Our Galaxy’s Very Own Orange Donut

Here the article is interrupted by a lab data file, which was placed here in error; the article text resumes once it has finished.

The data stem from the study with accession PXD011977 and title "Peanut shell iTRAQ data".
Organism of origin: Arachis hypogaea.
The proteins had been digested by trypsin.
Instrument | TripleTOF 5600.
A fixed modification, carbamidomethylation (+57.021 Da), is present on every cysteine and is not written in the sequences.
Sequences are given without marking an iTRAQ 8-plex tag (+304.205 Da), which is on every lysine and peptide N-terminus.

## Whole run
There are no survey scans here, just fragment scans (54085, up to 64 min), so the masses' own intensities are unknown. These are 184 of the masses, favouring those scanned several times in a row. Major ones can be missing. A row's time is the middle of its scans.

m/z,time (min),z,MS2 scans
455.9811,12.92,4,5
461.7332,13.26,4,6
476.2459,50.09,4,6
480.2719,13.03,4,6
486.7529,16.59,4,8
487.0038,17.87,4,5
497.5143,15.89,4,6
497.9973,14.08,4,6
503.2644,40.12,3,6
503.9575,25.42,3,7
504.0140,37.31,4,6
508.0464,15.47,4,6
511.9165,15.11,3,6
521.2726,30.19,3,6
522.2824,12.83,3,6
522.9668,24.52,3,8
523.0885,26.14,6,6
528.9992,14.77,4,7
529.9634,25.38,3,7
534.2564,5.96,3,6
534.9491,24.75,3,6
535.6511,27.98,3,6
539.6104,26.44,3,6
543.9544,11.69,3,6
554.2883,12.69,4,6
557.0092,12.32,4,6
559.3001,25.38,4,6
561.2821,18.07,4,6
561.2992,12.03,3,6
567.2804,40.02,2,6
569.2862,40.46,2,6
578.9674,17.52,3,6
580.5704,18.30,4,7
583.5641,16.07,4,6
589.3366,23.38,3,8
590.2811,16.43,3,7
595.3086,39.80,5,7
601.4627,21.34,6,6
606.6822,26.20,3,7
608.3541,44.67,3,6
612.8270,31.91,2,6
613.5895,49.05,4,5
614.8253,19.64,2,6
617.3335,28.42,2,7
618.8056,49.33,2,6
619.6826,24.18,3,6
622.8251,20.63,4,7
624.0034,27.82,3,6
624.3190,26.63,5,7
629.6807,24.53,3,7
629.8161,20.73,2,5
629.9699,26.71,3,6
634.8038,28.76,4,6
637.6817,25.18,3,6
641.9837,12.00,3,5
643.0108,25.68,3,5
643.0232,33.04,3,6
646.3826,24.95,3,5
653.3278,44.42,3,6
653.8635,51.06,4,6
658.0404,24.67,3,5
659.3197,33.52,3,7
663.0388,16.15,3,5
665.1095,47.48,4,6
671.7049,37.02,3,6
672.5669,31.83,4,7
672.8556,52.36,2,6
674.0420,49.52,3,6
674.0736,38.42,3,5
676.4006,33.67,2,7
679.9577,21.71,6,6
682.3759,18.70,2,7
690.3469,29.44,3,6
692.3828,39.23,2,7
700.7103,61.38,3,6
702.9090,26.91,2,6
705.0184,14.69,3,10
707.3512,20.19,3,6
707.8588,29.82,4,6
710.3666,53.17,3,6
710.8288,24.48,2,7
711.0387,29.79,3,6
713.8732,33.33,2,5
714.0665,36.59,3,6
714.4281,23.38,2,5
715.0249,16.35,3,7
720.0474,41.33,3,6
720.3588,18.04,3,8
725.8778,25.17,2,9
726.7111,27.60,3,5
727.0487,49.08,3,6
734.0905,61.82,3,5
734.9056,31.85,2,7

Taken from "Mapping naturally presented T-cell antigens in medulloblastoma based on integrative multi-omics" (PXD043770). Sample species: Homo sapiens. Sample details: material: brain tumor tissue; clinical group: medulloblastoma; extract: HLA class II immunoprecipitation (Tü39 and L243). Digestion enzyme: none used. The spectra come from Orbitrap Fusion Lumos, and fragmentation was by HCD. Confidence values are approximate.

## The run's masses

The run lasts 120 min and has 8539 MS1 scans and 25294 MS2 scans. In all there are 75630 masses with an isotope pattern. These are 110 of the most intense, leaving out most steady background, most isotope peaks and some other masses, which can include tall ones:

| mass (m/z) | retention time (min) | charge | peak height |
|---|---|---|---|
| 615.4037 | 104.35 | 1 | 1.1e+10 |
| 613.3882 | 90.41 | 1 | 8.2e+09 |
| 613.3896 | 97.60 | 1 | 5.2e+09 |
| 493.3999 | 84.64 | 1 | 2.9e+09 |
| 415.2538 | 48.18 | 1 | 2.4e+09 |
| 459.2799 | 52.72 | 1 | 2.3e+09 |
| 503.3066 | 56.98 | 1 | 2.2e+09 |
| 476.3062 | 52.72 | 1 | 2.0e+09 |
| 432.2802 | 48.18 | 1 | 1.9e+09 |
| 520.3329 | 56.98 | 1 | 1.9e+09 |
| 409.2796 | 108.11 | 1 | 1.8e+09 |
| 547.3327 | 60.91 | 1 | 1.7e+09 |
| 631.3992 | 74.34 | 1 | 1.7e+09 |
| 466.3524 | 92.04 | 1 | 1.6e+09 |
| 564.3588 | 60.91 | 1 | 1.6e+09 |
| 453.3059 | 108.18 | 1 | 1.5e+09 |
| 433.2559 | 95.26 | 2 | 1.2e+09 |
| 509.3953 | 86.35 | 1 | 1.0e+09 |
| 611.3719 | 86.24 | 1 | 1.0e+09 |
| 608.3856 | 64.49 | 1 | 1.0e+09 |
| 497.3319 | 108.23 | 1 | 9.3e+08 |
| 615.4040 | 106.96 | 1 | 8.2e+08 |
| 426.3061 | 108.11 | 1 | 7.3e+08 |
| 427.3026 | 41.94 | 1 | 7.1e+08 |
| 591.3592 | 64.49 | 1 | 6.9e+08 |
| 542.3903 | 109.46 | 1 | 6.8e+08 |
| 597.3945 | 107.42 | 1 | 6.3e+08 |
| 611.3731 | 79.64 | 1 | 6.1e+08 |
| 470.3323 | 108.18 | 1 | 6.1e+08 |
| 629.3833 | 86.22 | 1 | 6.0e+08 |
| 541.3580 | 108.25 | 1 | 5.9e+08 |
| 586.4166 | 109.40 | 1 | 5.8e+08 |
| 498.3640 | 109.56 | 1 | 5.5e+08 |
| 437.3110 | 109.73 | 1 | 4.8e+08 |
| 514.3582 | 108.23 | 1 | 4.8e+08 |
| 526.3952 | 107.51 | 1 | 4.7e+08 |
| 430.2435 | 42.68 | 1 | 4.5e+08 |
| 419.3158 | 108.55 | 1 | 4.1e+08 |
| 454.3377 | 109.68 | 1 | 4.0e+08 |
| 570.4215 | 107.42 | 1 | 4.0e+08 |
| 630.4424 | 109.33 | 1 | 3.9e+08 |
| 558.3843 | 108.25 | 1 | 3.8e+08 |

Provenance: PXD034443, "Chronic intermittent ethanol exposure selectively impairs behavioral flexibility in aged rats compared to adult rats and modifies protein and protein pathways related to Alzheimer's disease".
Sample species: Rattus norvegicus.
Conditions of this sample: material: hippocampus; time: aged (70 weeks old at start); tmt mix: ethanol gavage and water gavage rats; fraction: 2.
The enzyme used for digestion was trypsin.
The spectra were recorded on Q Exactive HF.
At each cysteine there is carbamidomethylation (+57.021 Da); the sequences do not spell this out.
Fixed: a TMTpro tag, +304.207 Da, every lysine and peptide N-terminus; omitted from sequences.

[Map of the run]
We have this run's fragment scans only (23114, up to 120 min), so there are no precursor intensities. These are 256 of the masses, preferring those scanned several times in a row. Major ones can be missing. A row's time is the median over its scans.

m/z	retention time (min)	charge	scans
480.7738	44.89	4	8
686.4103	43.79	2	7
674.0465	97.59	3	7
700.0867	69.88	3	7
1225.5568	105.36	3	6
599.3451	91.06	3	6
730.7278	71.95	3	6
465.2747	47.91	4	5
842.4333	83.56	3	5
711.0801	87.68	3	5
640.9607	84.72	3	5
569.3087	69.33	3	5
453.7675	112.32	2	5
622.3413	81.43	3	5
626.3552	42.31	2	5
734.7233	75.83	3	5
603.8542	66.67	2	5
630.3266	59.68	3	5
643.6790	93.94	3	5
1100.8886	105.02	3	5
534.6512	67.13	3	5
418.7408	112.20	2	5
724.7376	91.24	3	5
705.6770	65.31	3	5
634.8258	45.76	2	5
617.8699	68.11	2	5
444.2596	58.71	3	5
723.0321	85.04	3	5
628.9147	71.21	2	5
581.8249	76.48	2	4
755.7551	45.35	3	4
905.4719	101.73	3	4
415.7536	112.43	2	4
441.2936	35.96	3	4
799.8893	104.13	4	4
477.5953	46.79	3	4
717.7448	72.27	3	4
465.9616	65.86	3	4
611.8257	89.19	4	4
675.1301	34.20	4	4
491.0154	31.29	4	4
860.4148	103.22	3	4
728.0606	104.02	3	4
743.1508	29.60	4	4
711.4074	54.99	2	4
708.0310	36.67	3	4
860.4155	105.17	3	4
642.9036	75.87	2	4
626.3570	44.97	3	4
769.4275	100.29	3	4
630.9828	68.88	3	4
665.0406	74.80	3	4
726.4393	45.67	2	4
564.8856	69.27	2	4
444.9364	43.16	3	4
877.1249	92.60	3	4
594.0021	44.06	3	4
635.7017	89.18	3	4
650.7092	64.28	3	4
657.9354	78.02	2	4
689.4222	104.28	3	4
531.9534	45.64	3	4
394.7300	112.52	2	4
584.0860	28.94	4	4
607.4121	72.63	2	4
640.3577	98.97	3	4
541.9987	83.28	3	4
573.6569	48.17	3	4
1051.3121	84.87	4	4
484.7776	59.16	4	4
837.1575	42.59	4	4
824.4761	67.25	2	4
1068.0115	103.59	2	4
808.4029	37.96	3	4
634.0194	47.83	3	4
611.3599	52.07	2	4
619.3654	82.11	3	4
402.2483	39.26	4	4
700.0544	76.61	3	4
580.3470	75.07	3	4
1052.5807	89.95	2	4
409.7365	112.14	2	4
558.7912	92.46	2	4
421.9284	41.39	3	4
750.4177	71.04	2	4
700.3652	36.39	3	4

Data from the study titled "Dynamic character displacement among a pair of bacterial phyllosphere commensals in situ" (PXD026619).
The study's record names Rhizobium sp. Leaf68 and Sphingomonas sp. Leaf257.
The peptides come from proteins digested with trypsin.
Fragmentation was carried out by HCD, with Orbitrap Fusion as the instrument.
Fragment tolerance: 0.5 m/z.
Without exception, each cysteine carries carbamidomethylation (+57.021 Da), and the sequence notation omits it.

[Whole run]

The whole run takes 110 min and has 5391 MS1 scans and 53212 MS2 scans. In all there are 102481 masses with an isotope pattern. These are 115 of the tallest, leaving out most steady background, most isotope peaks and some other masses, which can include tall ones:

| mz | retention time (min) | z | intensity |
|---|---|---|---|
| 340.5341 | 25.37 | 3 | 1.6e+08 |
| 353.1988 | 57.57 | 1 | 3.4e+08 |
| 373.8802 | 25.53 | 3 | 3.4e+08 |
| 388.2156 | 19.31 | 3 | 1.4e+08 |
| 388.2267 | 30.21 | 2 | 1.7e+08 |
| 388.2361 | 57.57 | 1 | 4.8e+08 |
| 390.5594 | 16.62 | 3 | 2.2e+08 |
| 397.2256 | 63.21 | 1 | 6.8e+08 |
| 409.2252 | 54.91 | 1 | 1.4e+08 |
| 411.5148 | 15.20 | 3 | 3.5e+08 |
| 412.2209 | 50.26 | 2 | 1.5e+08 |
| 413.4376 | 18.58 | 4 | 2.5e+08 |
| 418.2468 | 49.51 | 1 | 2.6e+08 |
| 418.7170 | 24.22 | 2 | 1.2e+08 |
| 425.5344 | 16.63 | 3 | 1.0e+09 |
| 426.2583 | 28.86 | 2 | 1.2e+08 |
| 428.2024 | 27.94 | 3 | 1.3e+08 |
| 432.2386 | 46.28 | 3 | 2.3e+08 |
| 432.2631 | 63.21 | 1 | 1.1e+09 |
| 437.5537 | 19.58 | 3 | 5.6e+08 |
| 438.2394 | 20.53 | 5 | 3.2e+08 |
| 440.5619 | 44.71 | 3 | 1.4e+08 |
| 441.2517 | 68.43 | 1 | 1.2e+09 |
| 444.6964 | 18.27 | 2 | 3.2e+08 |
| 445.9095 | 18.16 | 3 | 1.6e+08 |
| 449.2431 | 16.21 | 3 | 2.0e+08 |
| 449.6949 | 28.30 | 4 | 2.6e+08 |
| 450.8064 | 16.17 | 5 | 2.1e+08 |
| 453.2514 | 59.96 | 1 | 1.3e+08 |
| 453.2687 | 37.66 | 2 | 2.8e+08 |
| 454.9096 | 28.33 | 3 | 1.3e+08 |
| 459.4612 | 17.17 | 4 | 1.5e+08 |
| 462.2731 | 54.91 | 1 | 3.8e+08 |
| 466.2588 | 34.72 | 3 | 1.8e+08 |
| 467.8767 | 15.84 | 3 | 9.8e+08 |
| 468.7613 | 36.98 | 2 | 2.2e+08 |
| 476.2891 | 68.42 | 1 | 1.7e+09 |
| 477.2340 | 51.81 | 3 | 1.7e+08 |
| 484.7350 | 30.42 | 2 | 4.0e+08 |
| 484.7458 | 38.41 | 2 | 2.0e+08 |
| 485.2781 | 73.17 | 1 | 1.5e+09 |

On the 12th of May 2022, astronomers finally managed to capture a picture of the supermassive black hole Sagittarius A* at the centre of our very own galaxy the milky way only two short years after capturing the very first picture of a black hole in a different galaxy. Tuesday Daily’s very own Jessie Kay dives into the significance of the picture with Dr. Rebecca McElroy, a research fellow at the University of Queensland, and how contributions from Sydney research aided the task. The picture was captured by the Event Horizon Telescope, a global network of synchronized radio observatories that work in unison to observe radio sources associated with black holes. It is the same telescope that captured the very first image of the black hole M87* and the team behind the project was awarded the Breakthrough Prize, also known as the Oscars of Science. With information acquired back in 2019, this same team captured what is probably the most detailed photo of a black hole that was once thought to be unobservable. Dr. McElroy reiterates the importance of this while also highlighting the Australian contribution to the project explaining that it was first resolved by Sydney researchers who discovered a discrete source of radio emission at the center of the galaxy which is called the Sagittarius A Star. The picture of the black hole not only demonstrates the advancement in technology and research into black holes, but also reaffirms the fundamental astrological theories, proving Einstein’s theories and predictions about how space-time works around black holes still hold true till today. The project gives us an insight into how black holes work and how they interact within the galaxy’s that the exist in, while yielding valuable clues about their workings with cleaner and sharper accuracy.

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